A young solar engineer shows off his creation

We have seen boats of all different shapes and sizes set sail – some more successful than others. Milk bottles were always a popular choice, providing a nice solid barge that was less likely to capsize. Alongside innovation was decoration, and boats were soon covered in glitter, feathers and stickers.

An exploration below the water revealed a new world of creatures to investigate. Pond-dipping discoveries included newts, frogspawn, phantom midge larvae, a dragonfly larva, lesser water boatmen and… water fleas.

Play dough, Easter card making and a scavenger hunt were just some of the other activities we enjoyed doing during the Easter holidays. Thanks to some creative craft sessions, the office now hosts Elaine the Owl and a rather fantastical feedback box.

Megan and Freya with Elaine the Owl

Thanks to all who called by over Easter. We will be running more activities for children and adults during the summer, so do come and visit. Updates will be posted on our website nearer the time.

Congratulations to Britain’s leading women in sustainable architecture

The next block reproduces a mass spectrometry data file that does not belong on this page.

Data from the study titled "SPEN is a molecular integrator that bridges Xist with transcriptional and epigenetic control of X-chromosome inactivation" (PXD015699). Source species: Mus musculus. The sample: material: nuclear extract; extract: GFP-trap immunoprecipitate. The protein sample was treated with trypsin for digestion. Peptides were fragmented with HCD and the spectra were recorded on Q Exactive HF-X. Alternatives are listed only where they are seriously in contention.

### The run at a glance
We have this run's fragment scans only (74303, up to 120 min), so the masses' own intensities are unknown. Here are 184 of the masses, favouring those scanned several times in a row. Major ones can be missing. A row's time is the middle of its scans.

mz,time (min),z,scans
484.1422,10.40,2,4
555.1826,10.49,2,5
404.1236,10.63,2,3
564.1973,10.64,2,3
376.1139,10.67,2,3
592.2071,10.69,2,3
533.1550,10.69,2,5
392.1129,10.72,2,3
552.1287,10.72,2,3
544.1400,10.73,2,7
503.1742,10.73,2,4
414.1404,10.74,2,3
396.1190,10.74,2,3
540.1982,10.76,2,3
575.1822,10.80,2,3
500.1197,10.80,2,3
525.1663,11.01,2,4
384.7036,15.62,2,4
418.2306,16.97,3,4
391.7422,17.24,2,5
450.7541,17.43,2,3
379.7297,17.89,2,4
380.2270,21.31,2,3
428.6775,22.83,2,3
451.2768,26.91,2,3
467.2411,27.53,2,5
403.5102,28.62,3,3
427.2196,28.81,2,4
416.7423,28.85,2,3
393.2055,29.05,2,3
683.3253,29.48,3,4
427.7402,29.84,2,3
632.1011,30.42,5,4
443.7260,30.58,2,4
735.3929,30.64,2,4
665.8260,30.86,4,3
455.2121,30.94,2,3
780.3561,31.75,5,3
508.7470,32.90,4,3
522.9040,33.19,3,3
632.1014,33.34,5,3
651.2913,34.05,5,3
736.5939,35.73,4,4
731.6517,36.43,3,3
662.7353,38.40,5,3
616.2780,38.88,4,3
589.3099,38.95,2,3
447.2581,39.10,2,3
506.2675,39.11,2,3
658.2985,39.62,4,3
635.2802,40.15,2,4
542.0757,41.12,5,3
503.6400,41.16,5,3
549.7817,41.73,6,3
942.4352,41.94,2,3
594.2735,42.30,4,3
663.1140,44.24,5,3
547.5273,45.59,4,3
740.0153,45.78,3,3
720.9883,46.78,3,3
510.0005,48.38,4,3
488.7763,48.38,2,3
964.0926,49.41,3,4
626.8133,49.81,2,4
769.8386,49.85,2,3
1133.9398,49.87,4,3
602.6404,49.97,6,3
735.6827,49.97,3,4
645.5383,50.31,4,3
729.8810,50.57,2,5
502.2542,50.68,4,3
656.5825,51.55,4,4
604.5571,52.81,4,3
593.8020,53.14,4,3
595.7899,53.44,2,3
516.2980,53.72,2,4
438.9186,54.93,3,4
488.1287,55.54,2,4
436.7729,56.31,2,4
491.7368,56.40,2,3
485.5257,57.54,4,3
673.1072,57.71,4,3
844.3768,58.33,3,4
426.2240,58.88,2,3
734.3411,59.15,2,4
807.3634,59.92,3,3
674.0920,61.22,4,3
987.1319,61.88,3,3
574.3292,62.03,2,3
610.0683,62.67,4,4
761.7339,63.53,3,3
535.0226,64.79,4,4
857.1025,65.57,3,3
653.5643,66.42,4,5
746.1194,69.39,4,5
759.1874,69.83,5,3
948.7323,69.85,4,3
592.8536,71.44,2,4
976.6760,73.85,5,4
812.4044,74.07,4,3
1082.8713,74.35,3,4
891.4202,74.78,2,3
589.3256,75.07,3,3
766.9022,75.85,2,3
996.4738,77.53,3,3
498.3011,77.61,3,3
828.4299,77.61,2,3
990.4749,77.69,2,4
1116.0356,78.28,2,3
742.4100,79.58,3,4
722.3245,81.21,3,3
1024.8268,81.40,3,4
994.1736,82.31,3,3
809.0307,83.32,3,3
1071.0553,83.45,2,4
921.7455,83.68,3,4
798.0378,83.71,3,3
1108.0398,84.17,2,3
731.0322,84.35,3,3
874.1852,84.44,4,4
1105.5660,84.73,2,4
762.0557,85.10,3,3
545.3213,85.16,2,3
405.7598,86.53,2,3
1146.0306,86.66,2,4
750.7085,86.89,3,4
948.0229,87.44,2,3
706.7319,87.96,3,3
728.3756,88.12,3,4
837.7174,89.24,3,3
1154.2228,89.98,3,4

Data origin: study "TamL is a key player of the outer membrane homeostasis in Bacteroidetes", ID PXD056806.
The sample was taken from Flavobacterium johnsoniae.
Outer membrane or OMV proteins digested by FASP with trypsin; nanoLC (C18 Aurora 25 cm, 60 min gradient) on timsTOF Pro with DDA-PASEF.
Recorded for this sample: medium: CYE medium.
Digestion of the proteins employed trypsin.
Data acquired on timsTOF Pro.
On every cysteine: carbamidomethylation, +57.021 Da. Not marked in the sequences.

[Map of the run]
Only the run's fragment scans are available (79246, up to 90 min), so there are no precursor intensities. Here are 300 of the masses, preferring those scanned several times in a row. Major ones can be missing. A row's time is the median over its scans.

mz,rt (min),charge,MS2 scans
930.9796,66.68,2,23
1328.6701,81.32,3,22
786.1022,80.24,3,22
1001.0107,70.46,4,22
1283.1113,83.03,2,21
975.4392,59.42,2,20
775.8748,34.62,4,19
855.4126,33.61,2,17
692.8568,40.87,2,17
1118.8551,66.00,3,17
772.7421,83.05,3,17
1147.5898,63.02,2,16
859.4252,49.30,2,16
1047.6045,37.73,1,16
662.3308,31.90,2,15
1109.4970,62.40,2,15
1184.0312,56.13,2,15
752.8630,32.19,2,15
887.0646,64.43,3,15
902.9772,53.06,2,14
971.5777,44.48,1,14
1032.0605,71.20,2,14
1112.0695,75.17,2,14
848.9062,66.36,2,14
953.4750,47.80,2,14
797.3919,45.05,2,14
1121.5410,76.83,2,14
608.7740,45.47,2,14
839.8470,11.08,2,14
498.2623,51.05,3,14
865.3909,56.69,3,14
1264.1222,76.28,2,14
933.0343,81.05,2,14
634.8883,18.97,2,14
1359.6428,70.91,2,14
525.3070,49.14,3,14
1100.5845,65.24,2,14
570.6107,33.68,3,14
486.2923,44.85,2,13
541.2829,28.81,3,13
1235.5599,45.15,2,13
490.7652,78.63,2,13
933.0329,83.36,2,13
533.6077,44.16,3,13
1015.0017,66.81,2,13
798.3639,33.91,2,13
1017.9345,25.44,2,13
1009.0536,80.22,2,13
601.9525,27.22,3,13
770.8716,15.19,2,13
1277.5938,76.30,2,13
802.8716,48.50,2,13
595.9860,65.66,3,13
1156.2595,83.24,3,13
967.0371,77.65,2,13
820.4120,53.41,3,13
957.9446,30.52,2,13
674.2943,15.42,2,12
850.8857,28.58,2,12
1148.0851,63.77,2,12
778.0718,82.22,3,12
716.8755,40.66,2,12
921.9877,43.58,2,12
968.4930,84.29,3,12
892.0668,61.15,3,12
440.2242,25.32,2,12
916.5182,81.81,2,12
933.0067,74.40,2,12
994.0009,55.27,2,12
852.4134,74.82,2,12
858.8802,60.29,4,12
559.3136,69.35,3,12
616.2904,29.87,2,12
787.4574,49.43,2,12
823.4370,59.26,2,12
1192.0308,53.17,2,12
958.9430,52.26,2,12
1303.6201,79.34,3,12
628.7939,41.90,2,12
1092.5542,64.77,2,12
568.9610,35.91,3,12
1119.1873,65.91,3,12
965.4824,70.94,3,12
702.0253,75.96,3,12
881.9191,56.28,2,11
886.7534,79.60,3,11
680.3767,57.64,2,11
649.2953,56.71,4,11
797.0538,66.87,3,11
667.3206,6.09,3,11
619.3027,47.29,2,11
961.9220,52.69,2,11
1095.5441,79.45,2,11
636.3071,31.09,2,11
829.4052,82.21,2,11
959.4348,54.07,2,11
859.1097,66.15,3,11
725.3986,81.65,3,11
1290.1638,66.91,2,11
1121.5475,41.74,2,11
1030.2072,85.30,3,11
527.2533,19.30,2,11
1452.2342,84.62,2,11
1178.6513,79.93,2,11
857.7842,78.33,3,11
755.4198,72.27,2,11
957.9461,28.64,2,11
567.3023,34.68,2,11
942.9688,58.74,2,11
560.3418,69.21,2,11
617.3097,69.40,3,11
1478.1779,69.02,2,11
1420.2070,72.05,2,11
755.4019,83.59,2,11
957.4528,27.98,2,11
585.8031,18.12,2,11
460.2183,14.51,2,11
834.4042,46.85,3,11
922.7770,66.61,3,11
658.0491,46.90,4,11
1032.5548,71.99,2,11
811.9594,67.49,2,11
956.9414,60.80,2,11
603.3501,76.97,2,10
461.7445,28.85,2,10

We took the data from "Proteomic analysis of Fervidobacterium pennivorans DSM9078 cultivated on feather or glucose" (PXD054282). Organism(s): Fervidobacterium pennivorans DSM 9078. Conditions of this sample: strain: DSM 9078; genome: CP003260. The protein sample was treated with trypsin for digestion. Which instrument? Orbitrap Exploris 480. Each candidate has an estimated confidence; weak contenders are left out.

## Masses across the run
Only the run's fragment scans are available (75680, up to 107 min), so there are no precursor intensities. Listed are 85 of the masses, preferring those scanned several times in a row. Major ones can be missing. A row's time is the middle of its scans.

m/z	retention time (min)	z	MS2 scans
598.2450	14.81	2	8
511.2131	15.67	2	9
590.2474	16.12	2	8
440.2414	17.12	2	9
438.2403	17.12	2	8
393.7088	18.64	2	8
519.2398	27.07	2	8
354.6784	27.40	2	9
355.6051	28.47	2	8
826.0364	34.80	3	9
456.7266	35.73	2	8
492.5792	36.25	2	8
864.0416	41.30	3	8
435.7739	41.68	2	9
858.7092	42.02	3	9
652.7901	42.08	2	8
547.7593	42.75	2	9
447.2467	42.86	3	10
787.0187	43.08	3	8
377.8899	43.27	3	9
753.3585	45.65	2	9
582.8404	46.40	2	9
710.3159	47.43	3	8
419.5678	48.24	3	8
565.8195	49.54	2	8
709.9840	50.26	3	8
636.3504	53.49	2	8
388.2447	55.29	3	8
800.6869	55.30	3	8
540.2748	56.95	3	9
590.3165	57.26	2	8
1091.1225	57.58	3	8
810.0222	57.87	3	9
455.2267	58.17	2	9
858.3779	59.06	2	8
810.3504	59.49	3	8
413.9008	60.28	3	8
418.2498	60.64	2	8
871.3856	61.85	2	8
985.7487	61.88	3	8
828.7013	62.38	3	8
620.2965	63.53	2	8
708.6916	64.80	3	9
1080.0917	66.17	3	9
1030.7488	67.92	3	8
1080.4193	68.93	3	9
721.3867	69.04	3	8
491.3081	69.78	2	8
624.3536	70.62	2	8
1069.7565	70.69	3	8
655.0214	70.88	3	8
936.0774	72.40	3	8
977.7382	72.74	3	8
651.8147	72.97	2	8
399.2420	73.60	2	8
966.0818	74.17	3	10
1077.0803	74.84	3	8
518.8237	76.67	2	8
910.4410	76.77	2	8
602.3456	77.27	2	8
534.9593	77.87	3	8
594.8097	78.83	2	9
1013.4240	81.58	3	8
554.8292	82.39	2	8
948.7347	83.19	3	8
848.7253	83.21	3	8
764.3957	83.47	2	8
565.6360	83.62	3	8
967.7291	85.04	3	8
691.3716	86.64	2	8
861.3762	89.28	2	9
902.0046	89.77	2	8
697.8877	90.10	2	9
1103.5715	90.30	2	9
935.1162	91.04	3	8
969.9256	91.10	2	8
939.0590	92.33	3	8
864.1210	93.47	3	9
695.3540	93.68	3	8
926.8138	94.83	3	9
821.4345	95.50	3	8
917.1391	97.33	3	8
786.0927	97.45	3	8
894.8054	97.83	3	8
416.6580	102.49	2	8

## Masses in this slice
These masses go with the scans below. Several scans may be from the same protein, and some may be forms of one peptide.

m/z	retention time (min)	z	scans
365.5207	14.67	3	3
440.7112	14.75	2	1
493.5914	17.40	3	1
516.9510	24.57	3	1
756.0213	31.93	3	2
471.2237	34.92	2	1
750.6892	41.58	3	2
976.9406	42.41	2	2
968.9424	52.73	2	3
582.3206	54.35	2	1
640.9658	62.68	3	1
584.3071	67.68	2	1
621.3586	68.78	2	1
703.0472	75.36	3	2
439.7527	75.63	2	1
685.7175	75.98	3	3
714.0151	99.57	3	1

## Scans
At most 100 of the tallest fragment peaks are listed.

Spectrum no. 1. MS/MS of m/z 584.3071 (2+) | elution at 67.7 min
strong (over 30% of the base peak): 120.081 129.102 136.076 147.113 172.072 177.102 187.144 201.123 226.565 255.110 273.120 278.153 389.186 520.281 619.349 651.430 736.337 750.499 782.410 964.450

Trish Andrews HRH Prince Charles to some of CAT's student modern architecture

We are delighted to see that Blanche Cameron from RESET development and  former tutor at CAT, Trish Andrews tutor on the professional diploma course, Fran Bradshaw a visiting tutor, Anna Surgenor graduate of CAT’s Msc Advanced Environmental and Energy studies , Sue Roaf and Sarah Wigglesworth, course participant in straw bale building have been listed in the Architects  Journal, Women in Sustainable Architecture article.

The list recognises some of the UK’s leading women architects who are working to make sustainability an integral part of building design.  Fran Bradshaw, said: ‘We like people – that’s why and how we design. Together we can make buildings which are both a pleasure and practical to live in, and which use the earth’s resources carefully and imaginatively.’

With many of these women also teaching at universities and influencing our future architects, we could see a lot more good work to come.

Trish Andrews HRH Prince Charles to some of CAT's student modern architecture

Studying sustainability requires a global discourse